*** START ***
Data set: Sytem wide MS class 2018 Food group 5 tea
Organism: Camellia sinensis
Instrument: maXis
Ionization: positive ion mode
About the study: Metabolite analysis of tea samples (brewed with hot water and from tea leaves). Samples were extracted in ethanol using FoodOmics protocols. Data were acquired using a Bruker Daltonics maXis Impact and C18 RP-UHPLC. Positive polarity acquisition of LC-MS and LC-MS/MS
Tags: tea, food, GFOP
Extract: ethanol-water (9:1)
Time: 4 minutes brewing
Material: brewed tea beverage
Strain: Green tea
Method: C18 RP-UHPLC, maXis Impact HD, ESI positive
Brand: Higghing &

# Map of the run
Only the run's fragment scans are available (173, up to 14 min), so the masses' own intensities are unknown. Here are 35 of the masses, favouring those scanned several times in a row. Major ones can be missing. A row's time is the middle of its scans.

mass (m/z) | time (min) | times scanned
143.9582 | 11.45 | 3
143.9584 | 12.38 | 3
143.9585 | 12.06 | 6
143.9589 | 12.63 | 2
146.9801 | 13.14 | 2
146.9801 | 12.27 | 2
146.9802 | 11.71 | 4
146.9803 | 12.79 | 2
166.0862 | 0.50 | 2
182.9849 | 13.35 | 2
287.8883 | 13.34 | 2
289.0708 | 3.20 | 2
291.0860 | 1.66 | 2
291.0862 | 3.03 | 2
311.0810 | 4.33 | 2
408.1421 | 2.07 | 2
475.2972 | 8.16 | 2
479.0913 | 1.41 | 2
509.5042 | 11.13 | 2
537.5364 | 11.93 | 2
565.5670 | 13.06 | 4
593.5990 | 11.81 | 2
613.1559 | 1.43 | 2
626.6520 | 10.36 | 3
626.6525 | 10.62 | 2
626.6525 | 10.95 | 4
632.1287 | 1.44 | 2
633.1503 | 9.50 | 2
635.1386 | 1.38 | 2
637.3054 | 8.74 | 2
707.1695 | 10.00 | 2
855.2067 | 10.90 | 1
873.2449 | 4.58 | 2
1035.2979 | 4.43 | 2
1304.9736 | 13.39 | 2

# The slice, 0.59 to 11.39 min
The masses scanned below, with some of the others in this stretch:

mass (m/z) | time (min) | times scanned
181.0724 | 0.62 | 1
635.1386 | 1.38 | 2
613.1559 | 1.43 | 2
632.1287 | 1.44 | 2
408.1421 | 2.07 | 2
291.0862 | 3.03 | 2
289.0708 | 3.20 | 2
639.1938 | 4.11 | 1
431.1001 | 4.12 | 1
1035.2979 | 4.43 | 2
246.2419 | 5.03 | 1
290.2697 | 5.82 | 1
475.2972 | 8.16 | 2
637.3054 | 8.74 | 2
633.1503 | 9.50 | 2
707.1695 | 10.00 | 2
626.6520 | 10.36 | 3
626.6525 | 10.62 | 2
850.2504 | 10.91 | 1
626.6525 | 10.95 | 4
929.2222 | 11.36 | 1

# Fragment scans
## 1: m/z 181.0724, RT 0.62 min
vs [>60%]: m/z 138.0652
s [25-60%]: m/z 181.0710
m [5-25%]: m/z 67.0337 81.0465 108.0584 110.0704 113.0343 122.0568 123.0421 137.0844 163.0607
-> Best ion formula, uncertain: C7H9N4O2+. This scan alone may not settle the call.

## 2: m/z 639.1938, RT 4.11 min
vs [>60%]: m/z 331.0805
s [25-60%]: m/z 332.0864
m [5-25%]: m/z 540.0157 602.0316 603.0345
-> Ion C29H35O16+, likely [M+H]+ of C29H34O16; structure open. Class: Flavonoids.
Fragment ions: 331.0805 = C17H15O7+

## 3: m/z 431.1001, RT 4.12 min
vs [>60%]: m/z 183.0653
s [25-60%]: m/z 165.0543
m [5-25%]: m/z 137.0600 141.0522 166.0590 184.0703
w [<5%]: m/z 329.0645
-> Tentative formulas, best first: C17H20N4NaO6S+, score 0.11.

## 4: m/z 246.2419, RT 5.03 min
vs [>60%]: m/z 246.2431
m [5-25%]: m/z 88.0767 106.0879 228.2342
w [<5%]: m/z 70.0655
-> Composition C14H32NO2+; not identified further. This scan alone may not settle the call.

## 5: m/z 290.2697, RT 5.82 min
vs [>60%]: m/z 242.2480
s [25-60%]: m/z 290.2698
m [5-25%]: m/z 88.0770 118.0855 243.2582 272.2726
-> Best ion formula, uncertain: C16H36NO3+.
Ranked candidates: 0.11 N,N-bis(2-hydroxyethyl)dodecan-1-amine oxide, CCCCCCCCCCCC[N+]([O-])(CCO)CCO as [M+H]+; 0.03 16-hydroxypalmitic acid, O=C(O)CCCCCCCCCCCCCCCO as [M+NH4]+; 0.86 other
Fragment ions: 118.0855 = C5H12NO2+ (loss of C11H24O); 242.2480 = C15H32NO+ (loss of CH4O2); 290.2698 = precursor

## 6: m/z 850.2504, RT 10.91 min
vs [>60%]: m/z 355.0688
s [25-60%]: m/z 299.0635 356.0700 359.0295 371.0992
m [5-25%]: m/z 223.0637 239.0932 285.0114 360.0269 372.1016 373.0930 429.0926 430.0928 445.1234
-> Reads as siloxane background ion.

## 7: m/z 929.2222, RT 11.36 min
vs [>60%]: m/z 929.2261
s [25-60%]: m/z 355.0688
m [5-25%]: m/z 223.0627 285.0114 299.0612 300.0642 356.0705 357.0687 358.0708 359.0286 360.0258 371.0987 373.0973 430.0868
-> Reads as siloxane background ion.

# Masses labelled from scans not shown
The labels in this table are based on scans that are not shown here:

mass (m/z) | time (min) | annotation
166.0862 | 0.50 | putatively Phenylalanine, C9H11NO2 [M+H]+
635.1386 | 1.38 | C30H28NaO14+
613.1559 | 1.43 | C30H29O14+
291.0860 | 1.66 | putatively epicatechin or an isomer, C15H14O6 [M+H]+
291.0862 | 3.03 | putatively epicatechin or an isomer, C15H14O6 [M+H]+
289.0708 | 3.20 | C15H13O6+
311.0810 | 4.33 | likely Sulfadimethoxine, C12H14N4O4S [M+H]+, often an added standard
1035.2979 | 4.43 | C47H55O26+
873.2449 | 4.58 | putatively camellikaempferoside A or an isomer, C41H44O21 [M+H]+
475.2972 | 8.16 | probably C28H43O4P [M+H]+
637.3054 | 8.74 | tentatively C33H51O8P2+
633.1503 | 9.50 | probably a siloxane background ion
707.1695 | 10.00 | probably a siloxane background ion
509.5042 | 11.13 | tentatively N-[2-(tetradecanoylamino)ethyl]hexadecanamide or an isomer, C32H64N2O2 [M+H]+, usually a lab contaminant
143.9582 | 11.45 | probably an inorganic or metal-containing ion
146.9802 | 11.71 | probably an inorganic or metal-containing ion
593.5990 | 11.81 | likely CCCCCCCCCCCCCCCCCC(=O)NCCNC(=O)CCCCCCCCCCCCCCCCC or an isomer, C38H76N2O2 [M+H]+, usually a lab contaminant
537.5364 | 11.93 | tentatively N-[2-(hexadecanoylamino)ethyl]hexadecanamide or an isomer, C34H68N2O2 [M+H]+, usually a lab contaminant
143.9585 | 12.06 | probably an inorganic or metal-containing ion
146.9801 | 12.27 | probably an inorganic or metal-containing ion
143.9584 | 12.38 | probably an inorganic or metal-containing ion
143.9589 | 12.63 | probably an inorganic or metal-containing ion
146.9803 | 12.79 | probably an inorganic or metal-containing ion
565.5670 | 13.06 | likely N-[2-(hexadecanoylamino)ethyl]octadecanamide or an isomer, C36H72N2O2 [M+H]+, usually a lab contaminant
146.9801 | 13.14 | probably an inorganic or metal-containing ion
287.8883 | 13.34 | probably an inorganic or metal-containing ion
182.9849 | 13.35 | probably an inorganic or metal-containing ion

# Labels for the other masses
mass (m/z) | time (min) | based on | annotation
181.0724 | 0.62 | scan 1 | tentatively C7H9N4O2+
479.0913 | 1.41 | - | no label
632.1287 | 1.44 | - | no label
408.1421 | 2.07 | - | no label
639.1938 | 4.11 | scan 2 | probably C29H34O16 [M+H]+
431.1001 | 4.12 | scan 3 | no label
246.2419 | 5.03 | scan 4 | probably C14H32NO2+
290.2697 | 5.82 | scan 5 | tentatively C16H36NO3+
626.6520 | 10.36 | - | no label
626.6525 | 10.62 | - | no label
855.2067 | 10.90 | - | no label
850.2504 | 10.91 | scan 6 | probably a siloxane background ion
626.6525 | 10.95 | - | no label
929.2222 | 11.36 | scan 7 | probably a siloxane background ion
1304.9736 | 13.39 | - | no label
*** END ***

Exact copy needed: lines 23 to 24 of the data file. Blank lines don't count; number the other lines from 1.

146.9803 | 12.79 | 2
166.0862 | 0.50 | 2